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Stanford University

Stanford Microfluidics Laboratory

Coupling Isotachophoresis and Capillary Electrophoresis using Bidirectional Isotachophoresis

Supreet S. Bahga, Robert D. Chambers and Juan G. Santiago


Isotachophoresis (ITP) is an electrophoresis based technique, in which analytes simultaneously focus and separate between high effective mobility leading electrolyte (LE) ions and low effective mobility trailing electrolyte (TE) ions. The balance of electromigration and diffusion at the zone boundaries in ITP results in sharp moving boundaries, which can be described as ion concentration shock waves. Typically, ITP experiments are performed separately for focusing anions or cations in anionic and cationic ITP, respectively; however, anionic and cationic ITP can also be performed simultaneously in a single channel. The latter approach, called bidirectional ITP, is characterized by anionic and cationic ITP shock waves propagating in opposite directions.

Shock wave interaction in bidirectional ITP

In a first-of-its-kind study, we have demonstrated a bidirectional ITP process in which anionic and cationic ITP shocks approach each other and then interact. We have described how interaction of cationic and anionic ITP shocks in bidirectional ITP can lead to fundamental changes in focusing behavior of analytes. Figure 1 shows spatiotemporal plots obtained from numerical simulation and experimental visualization of shock interaction in bidirectional ITP.


Figure 1: (a) Schematic of chip showing initial condition, shocks approaching, and after interaction (b) Numerical simulation and (c) experimental visualization of interacting anionic and cationic ITP shocks. The spatiotemporal plot shows the intensity of a fluorescent nonfocusing tracer (NFT) versus distance along the channel axis, x, and time, t. We set up two simultaneous ITP shock waves: an anionic shock between LE-/TE- ions and a cationic shock between LE+/TE+ (LE and TE stand for leading and trailing electrolytes). Prior to the shock interaction, LE-/TE- and LE+/TE+ shocks propagate toward the right and left, respectively. For the conditions shown here, after the shock interaction the rightward traveling LE-/TE- shock remains intact, while the leftward travelling LE+/TE+ interface is disrupted (and begins to disperse).

Coupling ITP and CE via shock wave interaction

Shock interaction in bidirectional ITP can be used to trigger fundamental modification of the electrophoretic conditions. For example, shock interaction can initiate changes in counterion species, concentration of co-ion species, local pH (e.g., changing effective mobility), and species zone order. We have demonstrated a bidirectional ITP process in which we use the interaction of anionic and cationic ITP shock waves to trigger a transformation from ITP preconcentration to electrophoretic separation (capillary electrophoresis, CE). We use anionic ITP to focus anionic sample species prior to shock interaction. We choose the electrolytes such that, the interaction of the counter-propagating anionic and cationic ITP shocks changes the local pH (and ionic strength) of the focused analyte zones. Under this new condition, the analytes no longer focus and begin to separate electrophoretically (see Figure 2).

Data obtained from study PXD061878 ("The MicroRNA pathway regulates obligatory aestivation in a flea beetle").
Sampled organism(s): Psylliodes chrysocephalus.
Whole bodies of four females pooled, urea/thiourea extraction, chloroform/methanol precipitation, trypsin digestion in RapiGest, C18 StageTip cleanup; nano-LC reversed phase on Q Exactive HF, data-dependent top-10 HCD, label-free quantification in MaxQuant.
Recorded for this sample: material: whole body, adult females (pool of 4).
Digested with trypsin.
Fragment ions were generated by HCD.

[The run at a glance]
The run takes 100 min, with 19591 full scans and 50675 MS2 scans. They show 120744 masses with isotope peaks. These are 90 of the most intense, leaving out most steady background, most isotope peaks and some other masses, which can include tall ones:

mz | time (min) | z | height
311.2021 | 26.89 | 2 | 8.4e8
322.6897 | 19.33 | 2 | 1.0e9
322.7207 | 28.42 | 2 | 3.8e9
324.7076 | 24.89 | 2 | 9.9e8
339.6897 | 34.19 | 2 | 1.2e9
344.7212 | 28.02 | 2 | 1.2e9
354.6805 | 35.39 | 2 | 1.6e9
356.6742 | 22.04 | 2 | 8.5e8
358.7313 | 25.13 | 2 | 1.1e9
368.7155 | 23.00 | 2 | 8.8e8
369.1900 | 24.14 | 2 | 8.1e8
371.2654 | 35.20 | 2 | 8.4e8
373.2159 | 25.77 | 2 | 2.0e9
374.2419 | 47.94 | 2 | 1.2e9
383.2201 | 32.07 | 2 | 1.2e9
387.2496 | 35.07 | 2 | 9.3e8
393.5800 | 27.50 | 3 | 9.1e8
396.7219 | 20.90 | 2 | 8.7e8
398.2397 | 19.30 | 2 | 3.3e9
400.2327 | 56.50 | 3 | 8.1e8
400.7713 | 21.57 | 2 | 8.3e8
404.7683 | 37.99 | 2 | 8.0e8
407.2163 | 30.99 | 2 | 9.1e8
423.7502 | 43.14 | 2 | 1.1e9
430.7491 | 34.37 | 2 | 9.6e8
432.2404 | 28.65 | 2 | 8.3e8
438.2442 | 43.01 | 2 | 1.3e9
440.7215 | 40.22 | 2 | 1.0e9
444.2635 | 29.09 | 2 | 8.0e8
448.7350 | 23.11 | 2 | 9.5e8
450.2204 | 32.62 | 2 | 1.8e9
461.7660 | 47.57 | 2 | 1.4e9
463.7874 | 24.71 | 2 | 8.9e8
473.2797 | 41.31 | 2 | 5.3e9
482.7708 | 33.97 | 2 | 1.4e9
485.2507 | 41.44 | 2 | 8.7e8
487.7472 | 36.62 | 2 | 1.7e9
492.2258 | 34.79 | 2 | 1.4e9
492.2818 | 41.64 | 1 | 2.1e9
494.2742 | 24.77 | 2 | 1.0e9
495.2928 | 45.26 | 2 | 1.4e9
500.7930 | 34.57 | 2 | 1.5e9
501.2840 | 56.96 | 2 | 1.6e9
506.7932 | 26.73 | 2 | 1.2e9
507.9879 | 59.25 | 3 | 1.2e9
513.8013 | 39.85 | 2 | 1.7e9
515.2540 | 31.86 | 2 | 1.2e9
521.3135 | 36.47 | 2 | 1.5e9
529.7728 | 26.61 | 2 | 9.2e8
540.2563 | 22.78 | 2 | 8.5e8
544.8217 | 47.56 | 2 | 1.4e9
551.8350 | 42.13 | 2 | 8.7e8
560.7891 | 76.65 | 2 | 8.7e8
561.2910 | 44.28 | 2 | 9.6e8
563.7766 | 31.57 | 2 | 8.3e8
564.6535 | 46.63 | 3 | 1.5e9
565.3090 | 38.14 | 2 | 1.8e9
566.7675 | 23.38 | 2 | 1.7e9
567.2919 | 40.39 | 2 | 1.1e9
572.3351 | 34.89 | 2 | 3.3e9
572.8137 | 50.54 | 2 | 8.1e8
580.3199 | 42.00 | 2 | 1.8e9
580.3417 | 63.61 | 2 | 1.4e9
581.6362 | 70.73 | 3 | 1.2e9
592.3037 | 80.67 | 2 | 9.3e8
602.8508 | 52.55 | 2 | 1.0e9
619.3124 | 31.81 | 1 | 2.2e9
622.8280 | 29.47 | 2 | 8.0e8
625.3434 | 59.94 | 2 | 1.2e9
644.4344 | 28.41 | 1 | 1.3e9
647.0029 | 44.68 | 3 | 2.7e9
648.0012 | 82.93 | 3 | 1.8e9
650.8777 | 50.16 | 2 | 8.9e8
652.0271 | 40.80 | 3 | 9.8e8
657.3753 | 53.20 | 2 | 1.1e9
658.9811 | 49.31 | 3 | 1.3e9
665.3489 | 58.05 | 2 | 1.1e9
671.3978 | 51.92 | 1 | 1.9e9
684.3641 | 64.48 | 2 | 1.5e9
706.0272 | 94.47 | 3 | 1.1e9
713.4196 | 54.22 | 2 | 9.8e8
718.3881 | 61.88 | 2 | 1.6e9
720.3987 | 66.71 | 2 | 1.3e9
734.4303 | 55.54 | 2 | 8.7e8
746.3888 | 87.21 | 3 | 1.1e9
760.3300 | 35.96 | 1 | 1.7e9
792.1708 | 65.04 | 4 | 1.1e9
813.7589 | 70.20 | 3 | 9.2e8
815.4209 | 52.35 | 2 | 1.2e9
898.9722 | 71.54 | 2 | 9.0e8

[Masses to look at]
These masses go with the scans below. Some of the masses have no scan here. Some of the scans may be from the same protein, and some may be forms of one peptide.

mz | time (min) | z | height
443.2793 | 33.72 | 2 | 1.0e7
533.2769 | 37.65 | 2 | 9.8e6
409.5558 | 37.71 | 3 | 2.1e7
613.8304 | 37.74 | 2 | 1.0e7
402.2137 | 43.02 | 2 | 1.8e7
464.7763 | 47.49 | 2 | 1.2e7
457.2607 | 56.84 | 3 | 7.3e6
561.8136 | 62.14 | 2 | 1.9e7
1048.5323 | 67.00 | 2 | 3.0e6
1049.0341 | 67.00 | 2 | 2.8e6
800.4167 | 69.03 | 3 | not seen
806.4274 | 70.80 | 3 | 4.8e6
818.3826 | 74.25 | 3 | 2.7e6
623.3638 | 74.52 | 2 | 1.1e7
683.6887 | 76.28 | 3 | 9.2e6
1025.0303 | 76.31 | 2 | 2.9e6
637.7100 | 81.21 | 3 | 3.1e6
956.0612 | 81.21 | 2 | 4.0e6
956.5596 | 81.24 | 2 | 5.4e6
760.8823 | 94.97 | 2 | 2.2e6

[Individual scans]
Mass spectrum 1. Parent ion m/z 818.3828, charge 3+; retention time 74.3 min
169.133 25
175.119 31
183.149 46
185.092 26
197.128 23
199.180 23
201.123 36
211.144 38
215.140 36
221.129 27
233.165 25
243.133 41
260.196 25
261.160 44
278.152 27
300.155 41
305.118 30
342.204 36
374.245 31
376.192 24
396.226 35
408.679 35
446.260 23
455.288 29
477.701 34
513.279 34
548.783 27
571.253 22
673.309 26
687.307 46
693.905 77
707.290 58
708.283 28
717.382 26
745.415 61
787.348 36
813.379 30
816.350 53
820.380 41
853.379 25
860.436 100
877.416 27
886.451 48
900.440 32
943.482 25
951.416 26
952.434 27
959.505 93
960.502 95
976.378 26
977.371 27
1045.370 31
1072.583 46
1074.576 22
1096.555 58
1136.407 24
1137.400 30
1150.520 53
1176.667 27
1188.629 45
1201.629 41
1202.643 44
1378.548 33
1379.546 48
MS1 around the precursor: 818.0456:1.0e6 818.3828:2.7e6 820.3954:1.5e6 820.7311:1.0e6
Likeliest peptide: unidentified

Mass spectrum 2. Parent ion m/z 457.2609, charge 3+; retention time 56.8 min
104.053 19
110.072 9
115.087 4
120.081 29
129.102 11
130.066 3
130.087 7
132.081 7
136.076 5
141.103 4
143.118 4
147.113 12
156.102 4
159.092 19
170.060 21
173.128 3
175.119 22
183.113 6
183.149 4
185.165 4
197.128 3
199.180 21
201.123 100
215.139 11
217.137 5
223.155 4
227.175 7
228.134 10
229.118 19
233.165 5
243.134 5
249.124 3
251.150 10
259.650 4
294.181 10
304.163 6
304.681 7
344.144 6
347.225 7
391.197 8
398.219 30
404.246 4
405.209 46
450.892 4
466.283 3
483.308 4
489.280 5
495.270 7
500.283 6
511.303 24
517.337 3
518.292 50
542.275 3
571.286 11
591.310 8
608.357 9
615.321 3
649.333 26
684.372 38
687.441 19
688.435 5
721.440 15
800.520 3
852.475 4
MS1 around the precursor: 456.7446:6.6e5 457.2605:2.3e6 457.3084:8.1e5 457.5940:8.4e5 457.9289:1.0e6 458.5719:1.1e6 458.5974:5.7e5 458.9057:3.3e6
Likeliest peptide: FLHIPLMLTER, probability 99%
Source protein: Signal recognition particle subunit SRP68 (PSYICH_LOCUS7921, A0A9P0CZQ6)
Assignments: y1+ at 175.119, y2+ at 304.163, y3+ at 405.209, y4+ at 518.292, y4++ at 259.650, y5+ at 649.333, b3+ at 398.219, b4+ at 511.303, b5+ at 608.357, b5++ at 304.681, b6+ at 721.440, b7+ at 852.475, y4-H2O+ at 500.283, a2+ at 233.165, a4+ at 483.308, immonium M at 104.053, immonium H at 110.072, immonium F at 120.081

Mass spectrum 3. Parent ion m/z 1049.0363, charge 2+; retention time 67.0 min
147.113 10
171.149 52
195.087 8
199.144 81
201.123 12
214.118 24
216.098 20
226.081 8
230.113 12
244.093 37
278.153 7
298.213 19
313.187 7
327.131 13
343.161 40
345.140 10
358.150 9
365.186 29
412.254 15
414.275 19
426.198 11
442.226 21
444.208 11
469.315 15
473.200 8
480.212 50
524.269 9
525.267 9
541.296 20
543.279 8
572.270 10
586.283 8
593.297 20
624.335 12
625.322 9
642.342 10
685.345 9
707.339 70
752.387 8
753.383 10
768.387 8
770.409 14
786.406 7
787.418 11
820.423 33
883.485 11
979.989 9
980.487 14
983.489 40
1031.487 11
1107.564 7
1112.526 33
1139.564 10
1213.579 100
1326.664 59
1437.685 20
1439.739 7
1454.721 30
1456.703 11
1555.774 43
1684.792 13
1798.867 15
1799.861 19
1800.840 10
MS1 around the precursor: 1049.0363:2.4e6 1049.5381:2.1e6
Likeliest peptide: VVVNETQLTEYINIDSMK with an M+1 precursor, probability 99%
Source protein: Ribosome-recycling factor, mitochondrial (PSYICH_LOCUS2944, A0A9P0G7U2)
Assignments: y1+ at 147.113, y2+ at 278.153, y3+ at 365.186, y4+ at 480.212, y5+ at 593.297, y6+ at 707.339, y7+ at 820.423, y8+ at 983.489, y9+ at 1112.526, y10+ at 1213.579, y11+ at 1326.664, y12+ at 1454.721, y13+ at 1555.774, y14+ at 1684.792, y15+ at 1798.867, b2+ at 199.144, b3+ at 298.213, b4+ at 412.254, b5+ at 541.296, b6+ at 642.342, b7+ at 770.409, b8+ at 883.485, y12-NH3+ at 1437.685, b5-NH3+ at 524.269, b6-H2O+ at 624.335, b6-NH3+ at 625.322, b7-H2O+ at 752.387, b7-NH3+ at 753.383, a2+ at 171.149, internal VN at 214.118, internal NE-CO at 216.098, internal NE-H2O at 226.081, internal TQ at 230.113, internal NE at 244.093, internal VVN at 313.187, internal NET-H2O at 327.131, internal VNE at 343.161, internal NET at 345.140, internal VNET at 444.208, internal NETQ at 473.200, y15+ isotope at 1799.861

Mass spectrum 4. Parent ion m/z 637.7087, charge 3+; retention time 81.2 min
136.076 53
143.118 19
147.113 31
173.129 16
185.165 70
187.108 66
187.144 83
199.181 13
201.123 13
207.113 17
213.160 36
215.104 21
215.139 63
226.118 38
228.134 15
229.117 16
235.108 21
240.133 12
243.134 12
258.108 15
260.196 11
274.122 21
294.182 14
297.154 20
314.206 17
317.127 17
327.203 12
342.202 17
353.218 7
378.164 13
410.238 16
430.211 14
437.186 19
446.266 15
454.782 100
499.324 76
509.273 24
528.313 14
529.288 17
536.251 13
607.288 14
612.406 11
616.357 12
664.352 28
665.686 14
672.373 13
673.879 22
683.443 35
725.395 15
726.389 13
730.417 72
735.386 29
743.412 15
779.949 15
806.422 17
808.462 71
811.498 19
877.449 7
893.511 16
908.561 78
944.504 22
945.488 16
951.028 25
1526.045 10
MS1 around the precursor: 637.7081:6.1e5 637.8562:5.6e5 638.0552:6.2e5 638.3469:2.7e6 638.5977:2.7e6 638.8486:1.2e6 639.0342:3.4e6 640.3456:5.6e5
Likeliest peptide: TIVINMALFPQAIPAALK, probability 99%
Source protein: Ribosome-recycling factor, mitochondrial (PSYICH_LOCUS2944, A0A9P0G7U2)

Figure 2: Schematic illustrating focusing and separation of analytes using bidirectional ITP. Buffers are chosen such that LE+ is a cation of a weak base with high mobility and TE+ is a cation of a strong base with low mobility. Furthermore, LE- is an anion of a strong acid with high mobility, and TE- is an anion of weak acid with low mobility. When voltage is applied, the anionic analytes focus between LE- and TE- and propagate rightwards. Simultaneously, a leftward-propagating cationic ITP shock forms between LE+ and TE+ zones. When the LE+/TE+ shock washes over the focused anionic analytes, it raises the pH of anionic ITP zones (as TE+ is a stronger base than LE+). This increase in pH of anionic ITP zones causes TE- ions to overtake the focused analytes. Consequently, the anionic analytes S1- and S2- cease focusing and commence electrophoretic separation.


  • The method provides faster and much less dispersive transition from ITP preconcentration to electrophoretic separation compared with traditional (unidirectional) transient ITP.
  • Because the transition from ITP to CE is automatic (due to shock interaction) the method eliminates the need for intermediate steps, such as buffer exchange and deactivation and reactivation of a power supply, that are usually required in transient ITP.
  • Our technique can also be applied to conventional single-channel CE systems (e.g., using fused-silica capillaries) and eliminates the need for column-coupled channels for buffer replacement as in transient ITP.

Video 1: Simulation showing preconcentration and separation of two model analytes using bidirectional ITP.

Video 2: Experimental visualization of preconcentration and separation of 1 kb ds-DNA ladder using bidirectional ITP. The video shows DNA fragments focused in a thin ITP zone, prior to the shock interaction. After the shock interaction, the DNA fragments start separating as in capillary electrophoresis.


Bahga S.S., Chambers, R.D., Santiago, J.G., "Coupled Isotachophoretic Preconcentration and Electrophoretic Separation Using Bidirectional Isotachophoresis", Anal. Chem. 2011, 83, 6154-6162. (click here for pdf)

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